Bethan Cole

Category: Uncategorized

Fairy tale fashion

You might imagine that Vladimir Propp’s seminal book of theory, the ‘Morphology of the Folk Tale’, was fashion’s set text for Autumn/Winter 2014. Because at many shows there was a mise-en-scene, or series of tableaux that brought to mind the famous tropes of fairy tale and fantasy. Perhaps it’s a Game Of Thrones moment, or indeed yet another attempt to escape from global austerity into a world of the carnivalesque, but scenes of bucolic reverie and the theatrical caricatures dwelling within them just kept on cropping up.

Designers had upped the ante and cast aside familiar archetypes like princesses and wicked stepmothers though. These evocations were oblique, evocative and suggestive rather than obvious renderings of stereotypes. They were entirely contemporary references to Hans Christian Anderson and Brothers Grimm, filtered through a lens of modernity, relevant for our dystopian world of global warming and digitalisation.

At Rick Owens the models reminded of Dora and Nora Chance, the twin heroines of Angela Carter’s last novel Wise Children. Was it their carnivalesque attire or their cheeky ringletted curls and rosy cheeks that brought to mind the fictional creations of the queen of the postmodern fairy tale? At Mulberry too, there was Cara Delevigne playing little girl lost in the forest, innocent and angelic in a pristine white dress. And at Dolce and Gabbana woodland creatures adorned the clothes, with owls, foxes and squirrels beautifully appliqued and embroidered onto vivid red and cyaneous blue dresses and coats and tops. “This collection is all about fantasy, enchantment and dreams,” commented Stefano Gabanna of the wildwood theme and this fantasia of leaves twigs and branches and their associated flora and fauna could also be witnessed in the hair and make up looks of other shows too. Sarah Burton’s women at Alexander McQueen were part-woman, part wolf, with flocculent, whiskered ink-black eyebrows; their hair was pure Rapunzel – endless skeins of braiding wound round and round the head. Issey Miyake’s theme was also arcadian and pastoral, his ‘Rhythmic Forest’ show had model’s hair styled to evoke the grains in a piece of wood – pulled back and combed to create lines in it.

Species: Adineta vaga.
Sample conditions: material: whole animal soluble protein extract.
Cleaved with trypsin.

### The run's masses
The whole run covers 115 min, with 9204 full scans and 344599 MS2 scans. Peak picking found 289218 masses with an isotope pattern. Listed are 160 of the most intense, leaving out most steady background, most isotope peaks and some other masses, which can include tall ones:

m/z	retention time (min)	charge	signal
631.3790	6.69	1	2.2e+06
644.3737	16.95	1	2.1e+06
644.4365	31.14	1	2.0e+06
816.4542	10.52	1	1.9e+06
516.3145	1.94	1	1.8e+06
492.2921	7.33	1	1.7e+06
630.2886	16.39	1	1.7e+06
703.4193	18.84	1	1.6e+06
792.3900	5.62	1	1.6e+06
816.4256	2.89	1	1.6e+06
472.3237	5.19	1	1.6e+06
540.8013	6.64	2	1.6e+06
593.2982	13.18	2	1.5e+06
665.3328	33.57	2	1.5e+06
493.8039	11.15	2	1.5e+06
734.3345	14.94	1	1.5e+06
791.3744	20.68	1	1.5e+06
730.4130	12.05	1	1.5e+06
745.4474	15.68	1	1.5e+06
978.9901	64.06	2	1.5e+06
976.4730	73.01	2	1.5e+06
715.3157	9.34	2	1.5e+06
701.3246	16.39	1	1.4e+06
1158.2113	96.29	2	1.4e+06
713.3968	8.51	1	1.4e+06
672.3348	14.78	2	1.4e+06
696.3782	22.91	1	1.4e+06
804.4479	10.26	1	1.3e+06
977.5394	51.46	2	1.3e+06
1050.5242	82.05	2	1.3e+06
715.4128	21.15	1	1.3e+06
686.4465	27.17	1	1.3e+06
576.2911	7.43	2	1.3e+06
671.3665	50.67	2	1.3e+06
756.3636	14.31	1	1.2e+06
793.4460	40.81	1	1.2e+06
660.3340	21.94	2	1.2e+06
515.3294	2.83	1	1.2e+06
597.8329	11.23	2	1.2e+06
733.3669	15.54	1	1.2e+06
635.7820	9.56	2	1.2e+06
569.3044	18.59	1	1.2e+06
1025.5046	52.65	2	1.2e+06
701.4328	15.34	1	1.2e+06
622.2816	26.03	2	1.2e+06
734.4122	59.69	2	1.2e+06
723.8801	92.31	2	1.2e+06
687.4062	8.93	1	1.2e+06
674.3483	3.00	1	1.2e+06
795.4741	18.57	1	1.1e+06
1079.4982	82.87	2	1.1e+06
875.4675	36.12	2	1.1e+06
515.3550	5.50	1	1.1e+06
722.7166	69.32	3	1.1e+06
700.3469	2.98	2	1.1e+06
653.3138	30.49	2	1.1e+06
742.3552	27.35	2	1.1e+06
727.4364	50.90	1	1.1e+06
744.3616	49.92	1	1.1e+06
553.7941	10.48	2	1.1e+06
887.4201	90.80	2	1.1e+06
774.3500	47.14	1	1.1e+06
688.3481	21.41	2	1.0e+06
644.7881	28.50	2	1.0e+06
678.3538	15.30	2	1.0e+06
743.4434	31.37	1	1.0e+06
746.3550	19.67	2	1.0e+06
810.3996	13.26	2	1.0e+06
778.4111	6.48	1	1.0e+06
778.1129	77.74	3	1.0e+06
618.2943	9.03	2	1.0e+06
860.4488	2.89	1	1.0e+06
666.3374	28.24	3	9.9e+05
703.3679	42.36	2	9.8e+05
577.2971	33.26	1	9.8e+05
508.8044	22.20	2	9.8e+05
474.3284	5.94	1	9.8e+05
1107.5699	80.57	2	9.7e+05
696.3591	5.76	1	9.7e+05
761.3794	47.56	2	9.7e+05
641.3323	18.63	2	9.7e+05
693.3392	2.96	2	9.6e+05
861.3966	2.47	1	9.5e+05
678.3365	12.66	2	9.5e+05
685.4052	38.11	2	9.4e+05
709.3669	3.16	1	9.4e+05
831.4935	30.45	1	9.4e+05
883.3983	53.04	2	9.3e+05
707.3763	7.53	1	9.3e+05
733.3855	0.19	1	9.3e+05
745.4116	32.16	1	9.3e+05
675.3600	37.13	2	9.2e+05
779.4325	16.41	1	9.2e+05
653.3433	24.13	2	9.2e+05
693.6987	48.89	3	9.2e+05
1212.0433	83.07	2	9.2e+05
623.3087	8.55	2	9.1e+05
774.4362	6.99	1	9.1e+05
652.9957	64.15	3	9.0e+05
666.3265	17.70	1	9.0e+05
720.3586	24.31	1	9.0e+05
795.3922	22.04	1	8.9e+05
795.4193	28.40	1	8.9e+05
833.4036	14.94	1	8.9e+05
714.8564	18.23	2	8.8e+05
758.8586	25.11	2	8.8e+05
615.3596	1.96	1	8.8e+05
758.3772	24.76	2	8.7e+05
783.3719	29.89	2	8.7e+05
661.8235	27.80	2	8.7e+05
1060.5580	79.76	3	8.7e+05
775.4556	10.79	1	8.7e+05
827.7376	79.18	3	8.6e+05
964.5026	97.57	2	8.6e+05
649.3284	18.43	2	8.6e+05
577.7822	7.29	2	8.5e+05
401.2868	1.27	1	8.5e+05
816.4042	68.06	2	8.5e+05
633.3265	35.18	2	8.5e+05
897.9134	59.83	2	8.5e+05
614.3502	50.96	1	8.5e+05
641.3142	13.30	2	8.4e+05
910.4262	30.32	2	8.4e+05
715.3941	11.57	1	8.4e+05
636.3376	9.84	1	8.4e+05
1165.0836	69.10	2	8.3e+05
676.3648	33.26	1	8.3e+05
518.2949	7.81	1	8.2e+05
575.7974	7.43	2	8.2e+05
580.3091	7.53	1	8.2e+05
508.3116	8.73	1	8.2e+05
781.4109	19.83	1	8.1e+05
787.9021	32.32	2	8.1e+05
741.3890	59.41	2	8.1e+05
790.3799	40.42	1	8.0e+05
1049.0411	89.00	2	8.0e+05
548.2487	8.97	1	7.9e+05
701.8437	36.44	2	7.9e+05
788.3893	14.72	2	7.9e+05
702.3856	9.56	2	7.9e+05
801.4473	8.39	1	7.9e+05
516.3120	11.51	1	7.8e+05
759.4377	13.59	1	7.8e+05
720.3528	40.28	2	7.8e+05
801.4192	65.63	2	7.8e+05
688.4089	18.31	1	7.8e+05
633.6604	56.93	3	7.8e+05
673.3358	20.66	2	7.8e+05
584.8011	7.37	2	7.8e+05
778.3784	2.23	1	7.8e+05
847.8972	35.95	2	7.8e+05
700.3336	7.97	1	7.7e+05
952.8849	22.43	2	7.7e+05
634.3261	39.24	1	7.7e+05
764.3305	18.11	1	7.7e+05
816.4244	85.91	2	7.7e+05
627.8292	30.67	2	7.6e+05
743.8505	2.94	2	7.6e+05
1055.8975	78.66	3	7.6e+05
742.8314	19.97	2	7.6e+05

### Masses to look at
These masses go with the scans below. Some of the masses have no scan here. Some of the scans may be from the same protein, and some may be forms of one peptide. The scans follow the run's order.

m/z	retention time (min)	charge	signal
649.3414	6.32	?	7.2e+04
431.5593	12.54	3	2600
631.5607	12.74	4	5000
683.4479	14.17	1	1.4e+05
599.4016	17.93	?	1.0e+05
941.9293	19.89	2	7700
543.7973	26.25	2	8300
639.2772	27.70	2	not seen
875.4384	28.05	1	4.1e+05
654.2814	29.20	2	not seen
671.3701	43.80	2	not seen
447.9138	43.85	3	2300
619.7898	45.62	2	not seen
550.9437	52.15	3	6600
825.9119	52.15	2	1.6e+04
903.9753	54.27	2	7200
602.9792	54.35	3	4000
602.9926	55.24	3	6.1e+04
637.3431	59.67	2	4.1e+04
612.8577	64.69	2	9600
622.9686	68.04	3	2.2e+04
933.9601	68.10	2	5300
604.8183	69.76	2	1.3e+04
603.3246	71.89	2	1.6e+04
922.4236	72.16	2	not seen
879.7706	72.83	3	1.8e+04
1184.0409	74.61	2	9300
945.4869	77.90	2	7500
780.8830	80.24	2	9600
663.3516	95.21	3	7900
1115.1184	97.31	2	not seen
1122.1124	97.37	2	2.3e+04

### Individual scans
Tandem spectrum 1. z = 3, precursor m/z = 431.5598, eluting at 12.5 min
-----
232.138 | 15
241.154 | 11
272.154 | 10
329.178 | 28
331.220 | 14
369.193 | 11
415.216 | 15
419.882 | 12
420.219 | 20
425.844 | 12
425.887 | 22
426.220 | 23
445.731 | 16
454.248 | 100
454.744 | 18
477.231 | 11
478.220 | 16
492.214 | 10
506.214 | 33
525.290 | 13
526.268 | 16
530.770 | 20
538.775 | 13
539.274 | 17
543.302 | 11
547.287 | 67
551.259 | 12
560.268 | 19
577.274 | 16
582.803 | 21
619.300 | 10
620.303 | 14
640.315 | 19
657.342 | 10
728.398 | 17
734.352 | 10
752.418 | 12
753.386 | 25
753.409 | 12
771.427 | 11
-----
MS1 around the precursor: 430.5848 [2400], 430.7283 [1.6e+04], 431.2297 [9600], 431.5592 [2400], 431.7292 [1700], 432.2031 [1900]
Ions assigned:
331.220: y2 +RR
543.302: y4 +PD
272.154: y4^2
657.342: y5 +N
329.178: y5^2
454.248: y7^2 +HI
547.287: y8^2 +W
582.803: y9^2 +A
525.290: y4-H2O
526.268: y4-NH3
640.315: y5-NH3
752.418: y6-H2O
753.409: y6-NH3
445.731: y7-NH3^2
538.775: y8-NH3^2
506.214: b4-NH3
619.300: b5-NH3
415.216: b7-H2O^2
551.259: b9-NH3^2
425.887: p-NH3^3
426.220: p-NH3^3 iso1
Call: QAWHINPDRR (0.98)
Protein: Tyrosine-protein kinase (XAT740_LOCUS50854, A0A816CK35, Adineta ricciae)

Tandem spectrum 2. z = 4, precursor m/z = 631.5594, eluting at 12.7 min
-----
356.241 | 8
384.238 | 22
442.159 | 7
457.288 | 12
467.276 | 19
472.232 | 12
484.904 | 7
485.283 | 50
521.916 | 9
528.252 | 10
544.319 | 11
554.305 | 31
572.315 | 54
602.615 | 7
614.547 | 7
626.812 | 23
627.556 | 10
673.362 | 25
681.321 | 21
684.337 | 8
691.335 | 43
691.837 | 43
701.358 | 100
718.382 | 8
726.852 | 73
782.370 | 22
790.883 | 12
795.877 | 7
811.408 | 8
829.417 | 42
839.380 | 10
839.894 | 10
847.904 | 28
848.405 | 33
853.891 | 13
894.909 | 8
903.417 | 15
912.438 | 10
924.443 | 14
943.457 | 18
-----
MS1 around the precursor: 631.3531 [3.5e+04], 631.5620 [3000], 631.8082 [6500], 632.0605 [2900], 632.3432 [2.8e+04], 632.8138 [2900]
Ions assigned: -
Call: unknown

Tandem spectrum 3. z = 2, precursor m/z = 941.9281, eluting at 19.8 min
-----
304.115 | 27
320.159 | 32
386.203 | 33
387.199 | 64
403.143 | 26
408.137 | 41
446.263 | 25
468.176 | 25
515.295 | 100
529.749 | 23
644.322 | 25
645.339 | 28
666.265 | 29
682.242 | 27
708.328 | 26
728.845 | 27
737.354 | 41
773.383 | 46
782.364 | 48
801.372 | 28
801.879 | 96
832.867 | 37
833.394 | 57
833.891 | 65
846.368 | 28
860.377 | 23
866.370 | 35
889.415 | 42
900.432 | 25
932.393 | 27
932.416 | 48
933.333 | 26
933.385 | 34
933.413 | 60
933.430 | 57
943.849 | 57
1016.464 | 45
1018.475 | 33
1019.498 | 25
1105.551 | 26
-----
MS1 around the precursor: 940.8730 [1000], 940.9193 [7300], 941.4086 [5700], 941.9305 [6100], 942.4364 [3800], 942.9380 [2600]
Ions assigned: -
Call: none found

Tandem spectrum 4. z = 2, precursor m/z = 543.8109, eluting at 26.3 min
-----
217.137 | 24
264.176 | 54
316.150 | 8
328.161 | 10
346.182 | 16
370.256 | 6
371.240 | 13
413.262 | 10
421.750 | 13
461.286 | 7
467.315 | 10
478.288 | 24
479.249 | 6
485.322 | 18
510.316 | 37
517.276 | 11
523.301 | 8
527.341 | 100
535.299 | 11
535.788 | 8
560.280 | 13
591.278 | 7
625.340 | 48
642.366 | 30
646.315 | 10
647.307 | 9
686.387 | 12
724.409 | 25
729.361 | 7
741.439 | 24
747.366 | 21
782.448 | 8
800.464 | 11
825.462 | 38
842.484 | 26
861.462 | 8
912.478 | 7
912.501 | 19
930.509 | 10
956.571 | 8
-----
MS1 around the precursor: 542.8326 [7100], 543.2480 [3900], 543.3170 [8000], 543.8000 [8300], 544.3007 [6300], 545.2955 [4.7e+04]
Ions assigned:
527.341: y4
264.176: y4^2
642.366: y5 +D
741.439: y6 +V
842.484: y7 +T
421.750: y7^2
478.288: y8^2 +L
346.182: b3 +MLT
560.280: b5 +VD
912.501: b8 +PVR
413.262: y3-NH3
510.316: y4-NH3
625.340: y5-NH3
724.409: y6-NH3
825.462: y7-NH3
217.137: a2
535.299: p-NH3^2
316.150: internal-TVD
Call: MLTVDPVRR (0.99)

Not surprisingly, eyes, with all their expressive and entrancing potential, became the foregrounded feature on the face in many shows. Eyes with a folkloric and fantasy theme were dramatic flights of fancy on the face. And often there was a dark or strange drama to them as much as sweetness and light. At Pucci they were rimmed with black and embellished with gold to lend a magical emphasis. Pat McGrath bleached eyebrows at Alexander McQueen and Givenchy to give an otherworldly-meets mediaeval-fairy-tale-look, she also drew feathered strokes in charcoal black pencil both above and below eyes at Yohji Yamamoto. “To give the overall impression of powerful dolls,” she explained. Indeed you can imagine a current day little red riding hood peeping through faux innocent layers of false lashes, cocooned within her cloak, or an inner city fairy tale heroine made up with black and silver eyes to resemble the night sky….

 

This piece was first published in Japanese Vogue in 2014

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Copeland – ‘Because I’m Worth It’ album review

In case you are not familiar with them, Hype Williams, Inga Copeland’s previous incarnation with fellow producer Dean Blunt, were a couple of subversive pranksters. Not only did they blatantly steal the name of the prodigiously talented pop and hip hop video director and confusingly use it as their moniker. Their shapeshifting, echoic, slo mo electronica was masked by all kinds of preposterous statements – they claimed to have joined the Nation of Islam, to have stolen racoons and to have sold music by putting USB sticks into apples and selling them down Brixton market. They even claimed their own names were a lie and it got to the point where no one could sift their fictions from the truth any more. Curiouser and curiouser.